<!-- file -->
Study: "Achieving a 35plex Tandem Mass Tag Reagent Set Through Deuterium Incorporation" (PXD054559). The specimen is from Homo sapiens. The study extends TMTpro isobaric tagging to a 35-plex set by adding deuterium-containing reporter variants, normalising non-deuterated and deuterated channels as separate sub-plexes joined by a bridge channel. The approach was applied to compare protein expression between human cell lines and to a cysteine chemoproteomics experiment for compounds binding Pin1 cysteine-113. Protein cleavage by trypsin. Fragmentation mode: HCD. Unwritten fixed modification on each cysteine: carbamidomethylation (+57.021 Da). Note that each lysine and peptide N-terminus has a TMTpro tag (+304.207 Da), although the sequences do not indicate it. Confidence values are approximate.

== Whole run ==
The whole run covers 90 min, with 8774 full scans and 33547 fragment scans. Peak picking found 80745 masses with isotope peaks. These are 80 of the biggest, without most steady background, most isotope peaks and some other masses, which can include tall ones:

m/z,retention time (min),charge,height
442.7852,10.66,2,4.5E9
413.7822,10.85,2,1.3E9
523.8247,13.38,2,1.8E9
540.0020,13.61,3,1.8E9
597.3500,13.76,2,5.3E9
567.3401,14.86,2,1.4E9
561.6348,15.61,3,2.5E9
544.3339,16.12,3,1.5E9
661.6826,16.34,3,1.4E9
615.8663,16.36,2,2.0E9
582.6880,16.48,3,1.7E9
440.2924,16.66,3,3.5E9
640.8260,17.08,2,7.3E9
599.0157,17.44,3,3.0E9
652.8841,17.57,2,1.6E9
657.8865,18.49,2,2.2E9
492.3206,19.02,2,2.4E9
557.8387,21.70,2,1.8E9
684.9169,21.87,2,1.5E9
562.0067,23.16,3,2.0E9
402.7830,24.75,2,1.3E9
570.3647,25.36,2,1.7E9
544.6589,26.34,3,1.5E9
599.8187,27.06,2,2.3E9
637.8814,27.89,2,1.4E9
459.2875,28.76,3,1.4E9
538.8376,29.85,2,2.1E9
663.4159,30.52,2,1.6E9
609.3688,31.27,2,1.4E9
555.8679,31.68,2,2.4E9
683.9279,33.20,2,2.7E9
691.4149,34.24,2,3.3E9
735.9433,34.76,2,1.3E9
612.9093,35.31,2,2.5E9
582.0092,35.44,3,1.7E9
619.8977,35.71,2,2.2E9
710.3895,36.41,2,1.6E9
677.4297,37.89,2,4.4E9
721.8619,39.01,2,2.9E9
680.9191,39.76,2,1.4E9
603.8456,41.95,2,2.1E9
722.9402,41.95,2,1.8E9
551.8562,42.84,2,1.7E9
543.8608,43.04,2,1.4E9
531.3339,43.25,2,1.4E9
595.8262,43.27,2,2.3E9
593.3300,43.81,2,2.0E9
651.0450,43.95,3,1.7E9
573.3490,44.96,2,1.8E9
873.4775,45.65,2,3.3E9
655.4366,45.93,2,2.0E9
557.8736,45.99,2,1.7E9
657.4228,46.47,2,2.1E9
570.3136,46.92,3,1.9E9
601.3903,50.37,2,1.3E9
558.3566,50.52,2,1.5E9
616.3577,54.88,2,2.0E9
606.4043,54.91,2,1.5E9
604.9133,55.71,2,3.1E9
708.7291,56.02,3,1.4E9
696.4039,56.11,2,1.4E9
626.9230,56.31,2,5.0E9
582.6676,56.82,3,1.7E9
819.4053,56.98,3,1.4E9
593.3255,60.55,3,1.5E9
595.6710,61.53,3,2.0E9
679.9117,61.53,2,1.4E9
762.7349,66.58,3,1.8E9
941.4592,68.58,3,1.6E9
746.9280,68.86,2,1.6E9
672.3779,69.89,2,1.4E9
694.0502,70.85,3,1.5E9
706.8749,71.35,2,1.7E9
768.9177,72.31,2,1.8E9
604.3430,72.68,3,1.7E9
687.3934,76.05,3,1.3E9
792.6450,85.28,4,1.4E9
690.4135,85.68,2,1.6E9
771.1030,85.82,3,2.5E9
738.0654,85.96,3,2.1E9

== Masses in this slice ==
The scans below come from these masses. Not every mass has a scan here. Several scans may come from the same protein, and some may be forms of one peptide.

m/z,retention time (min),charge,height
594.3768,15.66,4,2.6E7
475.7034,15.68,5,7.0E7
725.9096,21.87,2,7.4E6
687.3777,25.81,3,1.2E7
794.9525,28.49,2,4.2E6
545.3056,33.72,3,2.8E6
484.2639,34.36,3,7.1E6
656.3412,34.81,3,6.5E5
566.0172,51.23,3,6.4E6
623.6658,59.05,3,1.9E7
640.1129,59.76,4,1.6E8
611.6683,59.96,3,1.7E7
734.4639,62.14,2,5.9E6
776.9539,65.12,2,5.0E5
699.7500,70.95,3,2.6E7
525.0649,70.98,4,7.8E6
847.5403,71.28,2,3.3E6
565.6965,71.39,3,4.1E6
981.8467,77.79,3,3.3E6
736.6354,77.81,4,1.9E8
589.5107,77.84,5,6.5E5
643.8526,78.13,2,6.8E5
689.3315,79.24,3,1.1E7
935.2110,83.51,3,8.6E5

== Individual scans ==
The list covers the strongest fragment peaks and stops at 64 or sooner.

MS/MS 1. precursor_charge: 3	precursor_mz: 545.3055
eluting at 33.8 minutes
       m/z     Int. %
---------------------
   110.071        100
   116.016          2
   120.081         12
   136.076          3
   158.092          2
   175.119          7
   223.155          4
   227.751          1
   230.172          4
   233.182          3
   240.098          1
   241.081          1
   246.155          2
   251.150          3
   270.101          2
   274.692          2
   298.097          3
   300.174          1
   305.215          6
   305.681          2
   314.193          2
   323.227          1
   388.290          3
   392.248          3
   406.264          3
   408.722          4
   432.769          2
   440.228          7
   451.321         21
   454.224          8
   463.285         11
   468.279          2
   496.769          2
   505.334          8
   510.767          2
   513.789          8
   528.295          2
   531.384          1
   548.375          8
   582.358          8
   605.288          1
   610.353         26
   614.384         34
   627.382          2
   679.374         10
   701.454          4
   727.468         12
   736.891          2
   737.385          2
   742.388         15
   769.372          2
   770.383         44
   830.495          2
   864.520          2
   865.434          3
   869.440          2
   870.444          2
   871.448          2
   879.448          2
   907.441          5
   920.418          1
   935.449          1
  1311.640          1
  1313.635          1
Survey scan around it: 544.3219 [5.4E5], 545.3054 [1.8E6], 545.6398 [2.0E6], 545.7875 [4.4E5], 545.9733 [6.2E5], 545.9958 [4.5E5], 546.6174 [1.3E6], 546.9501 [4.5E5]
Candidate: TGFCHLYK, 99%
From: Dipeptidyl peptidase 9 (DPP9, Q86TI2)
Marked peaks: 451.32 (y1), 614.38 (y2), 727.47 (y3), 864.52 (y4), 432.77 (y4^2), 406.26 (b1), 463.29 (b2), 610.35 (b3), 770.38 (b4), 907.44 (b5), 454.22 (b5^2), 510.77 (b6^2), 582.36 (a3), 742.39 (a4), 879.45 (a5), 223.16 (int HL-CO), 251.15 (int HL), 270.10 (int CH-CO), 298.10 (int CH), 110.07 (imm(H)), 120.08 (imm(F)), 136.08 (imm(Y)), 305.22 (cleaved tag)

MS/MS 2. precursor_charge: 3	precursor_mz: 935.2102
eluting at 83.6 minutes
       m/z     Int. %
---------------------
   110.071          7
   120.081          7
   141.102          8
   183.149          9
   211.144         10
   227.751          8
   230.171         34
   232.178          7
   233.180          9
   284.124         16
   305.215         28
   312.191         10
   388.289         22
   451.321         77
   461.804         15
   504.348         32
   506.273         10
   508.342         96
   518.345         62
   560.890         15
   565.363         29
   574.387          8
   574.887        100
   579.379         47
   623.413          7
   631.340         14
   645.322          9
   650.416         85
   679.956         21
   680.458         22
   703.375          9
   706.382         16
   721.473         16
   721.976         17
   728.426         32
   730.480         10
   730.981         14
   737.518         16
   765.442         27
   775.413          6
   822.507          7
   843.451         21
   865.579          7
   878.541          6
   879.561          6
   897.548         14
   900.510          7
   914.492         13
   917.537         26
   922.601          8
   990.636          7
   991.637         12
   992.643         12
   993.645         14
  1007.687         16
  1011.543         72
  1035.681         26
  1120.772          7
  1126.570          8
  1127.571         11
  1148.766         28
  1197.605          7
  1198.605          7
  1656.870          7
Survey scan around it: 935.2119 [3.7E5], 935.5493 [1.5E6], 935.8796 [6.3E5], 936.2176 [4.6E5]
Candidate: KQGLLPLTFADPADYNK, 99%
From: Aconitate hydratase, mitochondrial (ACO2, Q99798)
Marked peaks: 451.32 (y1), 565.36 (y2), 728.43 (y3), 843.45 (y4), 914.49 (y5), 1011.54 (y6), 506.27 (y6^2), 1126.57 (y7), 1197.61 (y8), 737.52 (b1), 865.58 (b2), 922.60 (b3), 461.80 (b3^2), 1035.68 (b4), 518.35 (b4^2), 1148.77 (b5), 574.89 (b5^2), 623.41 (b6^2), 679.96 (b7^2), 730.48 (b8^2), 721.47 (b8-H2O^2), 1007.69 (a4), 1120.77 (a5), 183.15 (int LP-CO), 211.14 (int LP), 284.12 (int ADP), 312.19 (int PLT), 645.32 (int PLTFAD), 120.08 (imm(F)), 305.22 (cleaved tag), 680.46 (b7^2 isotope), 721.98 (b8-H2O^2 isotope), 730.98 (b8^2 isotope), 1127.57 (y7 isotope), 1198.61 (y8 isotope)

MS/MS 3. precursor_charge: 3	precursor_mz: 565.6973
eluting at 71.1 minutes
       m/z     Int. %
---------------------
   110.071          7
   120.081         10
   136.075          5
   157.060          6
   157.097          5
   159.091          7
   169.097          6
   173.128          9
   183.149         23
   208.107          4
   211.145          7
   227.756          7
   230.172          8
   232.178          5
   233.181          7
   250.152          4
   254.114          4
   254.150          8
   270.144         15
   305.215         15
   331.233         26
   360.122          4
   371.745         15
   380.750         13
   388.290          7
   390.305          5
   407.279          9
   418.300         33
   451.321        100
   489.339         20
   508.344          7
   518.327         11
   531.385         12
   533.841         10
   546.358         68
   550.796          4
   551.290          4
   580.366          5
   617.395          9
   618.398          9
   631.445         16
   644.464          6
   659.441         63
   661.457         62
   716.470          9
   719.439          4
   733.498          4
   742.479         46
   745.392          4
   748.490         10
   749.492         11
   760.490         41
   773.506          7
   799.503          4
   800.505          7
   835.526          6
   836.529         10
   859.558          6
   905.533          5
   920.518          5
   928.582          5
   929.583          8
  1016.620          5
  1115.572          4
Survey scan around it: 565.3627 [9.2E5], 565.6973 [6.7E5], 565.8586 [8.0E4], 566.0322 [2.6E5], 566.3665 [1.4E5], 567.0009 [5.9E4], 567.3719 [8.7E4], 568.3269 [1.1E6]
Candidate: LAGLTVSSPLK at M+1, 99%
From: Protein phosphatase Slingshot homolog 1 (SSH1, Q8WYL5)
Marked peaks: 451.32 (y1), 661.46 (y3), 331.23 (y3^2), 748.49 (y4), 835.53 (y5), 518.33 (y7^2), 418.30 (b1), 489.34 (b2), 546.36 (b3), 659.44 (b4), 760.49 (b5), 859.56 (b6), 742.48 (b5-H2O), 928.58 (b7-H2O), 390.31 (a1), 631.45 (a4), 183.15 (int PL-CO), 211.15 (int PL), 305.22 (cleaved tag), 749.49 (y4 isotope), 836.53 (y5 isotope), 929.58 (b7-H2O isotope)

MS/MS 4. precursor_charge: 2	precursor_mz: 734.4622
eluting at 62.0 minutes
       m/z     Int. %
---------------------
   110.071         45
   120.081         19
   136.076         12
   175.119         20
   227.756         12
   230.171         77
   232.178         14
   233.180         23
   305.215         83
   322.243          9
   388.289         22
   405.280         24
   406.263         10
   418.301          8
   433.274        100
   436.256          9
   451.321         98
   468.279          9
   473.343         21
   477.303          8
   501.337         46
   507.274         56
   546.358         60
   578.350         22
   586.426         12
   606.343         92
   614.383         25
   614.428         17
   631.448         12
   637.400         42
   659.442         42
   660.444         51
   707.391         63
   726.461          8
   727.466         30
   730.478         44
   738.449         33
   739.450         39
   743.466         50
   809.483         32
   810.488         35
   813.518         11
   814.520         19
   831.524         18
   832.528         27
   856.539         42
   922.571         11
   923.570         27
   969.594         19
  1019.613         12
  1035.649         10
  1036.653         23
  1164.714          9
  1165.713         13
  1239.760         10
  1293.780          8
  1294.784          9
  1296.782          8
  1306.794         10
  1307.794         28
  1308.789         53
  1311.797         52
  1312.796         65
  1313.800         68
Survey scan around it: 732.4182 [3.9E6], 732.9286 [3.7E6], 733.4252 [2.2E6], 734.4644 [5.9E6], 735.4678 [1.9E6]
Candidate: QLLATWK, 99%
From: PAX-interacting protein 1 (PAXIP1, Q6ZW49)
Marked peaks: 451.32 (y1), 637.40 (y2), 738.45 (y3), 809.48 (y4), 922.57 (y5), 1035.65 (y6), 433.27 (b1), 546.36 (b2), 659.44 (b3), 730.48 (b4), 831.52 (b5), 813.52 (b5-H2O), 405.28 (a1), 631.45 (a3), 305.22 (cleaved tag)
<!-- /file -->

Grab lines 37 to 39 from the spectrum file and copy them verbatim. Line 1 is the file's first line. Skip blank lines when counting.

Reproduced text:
735.9433,34.76,2,1.3E9
612.9093,35.31,2,2.5E9
582.0092,35.44,3,1.7E9